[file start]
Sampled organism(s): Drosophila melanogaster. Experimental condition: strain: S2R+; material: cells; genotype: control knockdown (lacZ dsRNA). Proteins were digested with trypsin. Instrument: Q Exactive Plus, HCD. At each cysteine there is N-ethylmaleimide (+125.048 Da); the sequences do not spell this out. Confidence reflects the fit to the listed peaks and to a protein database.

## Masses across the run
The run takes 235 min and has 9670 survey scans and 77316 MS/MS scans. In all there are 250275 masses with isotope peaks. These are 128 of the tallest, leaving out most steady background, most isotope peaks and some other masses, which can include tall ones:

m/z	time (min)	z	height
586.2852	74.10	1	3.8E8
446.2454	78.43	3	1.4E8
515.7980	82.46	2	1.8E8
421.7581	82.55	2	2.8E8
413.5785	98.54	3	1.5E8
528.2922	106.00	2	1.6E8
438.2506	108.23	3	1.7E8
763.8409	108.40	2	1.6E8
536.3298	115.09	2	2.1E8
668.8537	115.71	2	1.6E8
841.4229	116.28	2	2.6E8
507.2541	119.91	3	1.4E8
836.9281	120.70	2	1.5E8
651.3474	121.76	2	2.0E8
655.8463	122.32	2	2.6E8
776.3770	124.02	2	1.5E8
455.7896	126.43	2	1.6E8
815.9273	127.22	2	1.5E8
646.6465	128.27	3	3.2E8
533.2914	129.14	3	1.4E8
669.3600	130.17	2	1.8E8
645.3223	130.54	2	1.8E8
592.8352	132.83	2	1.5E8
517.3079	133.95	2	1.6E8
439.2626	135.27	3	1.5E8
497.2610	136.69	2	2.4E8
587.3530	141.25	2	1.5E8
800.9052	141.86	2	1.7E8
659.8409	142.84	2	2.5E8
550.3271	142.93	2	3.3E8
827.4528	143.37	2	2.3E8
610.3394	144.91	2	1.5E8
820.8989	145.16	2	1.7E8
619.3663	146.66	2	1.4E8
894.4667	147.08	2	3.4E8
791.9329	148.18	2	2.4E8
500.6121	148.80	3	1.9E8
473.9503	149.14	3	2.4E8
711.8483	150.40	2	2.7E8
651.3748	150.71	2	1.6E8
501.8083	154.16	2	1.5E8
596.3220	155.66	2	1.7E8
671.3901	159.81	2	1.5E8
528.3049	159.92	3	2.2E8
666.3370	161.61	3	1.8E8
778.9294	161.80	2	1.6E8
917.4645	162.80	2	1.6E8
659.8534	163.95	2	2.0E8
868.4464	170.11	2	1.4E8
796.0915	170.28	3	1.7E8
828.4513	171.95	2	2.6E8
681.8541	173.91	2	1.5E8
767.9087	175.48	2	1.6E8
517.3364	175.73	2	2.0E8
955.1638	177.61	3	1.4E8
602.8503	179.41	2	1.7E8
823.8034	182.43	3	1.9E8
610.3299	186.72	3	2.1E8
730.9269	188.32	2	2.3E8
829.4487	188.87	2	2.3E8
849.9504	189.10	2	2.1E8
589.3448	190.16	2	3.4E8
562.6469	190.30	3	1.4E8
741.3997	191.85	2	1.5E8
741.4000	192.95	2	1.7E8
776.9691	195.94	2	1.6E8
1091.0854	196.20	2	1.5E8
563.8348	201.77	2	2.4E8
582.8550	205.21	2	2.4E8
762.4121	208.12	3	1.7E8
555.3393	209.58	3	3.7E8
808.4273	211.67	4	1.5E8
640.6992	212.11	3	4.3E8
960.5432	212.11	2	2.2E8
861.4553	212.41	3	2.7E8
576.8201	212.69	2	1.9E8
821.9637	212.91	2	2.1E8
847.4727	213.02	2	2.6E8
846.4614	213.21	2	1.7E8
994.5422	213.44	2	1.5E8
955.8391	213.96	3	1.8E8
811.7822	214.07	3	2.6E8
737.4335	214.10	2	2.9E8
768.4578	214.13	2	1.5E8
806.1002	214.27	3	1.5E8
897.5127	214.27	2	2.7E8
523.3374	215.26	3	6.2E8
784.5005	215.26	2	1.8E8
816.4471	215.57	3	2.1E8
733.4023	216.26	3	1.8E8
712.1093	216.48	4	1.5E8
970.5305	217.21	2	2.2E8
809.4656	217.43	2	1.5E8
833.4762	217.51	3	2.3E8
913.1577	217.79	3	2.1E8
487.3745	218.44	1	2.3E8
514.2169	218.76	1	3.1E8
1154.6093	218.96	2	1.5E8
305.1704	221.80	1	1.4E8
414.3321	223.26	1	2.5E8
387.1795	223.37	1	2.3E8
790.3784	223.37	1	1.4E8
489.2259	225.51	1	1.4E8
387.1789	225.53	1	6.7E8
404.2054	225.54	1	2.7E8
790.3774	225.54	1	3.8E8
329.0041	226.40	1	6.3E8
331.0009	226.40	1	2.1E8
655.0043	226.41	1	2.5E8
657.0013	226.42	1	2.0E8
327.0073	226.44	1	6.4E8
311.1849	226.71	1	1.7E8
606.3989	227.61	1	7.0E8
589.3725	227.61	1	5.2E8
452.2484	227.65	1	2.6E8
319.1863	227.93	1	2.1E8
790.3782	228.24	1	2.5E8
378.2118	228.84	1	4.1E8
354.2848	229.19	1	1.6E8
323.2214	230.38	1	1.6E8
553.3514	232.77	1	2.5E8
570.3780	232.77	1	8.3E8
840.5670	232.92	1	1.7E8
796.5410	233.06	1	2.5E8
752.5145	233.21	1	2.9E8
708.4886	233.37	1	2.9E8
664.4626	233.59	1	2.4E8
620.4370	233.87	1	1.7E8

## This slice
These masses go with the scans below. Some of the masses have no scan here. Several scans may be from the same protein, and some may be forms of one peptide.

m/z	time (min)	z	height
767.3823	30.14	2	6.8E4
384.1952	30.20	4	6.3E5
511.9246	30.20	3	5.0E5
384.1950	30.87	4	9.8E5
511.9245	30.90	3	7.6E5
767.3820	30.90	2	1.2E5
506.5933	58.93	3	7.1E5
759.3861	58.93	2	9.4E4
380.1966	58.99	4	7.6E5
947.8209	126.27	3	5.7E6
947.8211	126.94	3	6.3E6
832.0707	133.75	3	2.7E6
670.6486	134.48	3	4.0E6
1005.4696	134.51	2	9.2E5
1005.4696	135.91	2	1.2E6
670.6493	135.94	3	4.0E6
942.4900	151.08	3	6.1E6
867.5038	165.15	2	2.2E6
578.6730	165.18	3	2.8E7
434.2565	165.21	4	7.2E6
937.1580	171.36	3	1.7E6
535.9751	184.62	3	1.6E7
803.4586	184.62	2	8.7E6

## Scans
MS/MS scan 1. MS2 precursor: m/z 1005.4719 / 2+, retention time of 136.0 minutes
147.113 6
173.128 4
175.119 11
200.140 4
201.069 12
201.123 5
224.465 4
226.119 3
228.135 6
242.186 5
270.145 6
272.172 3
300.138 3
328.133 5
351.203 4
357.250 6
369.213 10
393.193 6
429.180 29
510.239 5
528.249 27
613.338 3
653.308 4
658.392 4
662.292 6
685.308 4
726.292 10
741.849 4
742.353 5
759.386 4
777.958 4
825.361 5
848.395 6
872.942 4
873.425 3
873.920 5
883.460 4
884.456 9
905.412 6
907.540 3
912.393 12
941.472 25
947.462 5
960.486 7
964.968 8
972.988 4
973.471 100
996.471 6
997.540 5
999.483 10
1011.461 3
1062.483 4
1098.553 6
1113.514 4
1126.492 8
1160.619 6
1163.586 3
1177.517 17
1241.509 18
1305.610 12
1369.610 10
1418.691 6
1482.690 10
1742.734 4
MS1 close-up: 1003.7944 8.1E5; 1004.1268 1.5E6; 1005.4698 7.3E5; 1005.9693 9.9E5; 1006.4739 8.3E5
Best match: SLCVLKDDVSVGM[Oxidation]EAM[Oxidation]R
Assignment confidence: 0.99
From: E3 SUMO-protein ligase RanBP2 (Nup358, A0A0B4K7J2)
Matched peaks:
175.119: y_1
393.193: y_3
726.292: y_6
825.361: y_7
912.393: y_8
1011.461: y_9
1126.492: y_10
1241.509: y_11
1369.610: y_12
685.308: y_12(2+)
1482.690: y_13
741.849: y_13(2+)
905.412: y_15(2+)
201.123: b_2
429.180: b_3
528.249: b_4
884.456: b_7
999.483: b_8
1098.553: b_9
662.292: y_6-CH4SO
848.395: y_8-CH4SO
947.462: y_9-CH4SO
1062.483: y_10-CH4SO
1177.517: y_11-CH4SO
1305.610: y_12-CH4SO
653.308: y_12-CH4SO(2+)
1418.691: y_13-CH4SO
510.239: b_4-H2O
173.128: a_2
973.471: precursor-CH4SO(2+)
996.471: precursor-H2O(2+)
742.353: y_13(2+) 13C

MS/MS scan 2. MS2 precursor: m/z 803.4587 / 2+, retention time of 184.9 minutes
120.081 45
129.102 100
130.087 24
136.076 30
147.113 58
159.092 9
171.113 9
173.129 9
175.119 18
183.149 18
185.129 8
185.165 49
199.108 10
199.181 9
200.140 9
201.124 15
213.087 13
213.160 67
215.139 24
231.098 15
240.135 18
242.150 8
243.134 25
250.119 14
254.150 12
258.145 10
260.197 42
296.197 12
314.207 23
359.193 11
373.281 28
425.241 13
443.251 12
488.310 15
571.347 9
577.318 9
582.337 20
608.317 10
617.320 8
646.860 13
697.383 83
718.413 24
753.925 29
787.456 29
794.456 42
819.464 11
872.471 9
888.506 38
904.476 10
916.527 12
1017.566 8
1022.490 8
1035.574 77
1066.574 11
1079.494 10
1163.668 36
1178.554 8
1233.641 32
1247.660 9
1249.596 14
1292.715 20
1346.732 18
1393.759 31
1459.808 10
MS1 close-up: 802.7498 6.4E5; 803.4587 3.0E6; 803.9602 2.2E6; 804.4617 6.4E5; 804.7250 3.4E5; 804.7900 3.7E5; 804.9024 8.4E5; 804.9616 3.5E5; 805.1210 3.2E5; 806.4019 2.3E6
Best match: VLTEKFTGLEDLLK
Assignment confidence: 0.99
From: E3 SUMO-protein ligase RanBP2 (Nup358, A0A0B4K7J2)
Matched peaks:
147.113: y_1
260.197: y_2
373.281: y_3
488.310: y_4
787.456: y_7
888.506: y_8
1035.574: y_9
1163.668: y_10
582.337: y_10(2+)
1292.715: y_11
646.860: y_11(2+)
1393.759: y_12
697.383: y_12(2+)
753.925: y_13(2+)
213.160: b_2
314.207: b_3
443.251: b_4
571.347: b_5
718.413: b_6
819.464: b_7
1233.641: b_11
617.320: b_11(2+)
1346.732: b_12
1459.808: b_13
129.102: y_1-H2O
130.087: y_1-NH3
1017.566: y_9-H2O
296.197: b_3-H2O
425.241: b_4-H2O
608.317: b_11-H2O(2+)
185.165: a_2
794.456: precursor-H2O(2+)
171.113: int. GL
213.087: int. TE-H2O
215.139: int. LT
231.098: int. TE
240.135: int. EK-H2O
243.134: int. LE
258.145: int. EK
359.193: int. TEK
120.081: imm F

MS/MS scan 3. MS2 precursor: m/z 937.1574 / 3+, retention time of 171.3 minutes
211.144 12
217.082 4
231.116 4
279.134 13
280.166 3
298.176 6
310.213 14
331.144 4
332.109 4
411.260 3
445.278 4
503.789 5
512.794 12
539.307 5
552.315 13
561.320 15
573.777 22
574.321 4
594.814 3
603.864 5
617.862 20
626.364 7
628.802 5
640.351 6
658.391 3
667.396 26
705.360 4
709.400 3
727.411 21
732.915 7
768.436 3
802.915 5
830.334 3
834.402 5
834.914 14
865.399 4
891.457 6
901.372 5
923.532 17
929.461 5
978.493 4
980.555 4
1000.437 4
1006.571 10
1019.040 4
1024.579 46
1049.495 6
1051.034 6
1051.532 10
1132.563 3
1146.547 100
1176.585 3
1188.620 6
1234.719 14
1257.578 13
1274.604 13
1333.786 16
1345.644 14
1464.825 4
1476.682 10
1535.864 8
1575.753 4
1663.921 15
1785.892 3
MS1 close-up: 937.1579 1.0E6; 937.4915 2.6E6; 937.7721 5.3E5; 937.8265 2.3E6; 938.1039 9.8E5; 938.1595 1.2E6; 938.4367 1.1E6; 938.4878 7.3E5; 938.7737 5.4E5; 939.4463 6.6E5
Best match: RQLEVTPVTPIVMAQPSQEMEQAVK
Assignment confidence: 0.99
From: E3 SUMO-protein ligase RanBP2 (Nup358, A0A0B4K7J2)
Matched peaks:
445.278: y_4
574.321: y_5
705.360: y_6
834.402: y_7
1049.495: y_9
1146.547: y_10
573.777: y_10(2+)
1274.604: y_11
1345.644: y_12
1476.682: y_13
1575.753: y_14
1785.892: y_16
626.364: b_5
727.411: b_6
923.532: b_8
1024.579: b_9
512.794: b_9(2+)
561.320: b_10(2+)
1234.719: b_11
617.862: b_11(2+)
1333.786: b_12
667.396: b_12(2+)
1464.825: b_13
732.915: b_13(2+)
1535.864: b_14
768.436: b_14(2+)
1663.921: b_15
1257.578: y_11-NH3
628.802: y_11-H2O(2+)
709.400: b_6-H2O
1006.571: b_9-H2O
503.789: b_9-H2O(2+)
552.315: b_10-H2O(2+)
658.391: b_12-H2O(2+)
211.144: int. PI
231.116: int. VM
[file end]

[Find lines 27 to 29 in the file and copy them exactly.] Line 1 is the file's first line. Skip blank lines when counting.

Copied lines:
592.8352	132.83	2	1.5E8
517.3079	133.95	2	1.6E8
439.2626	135.27	3	1.5E8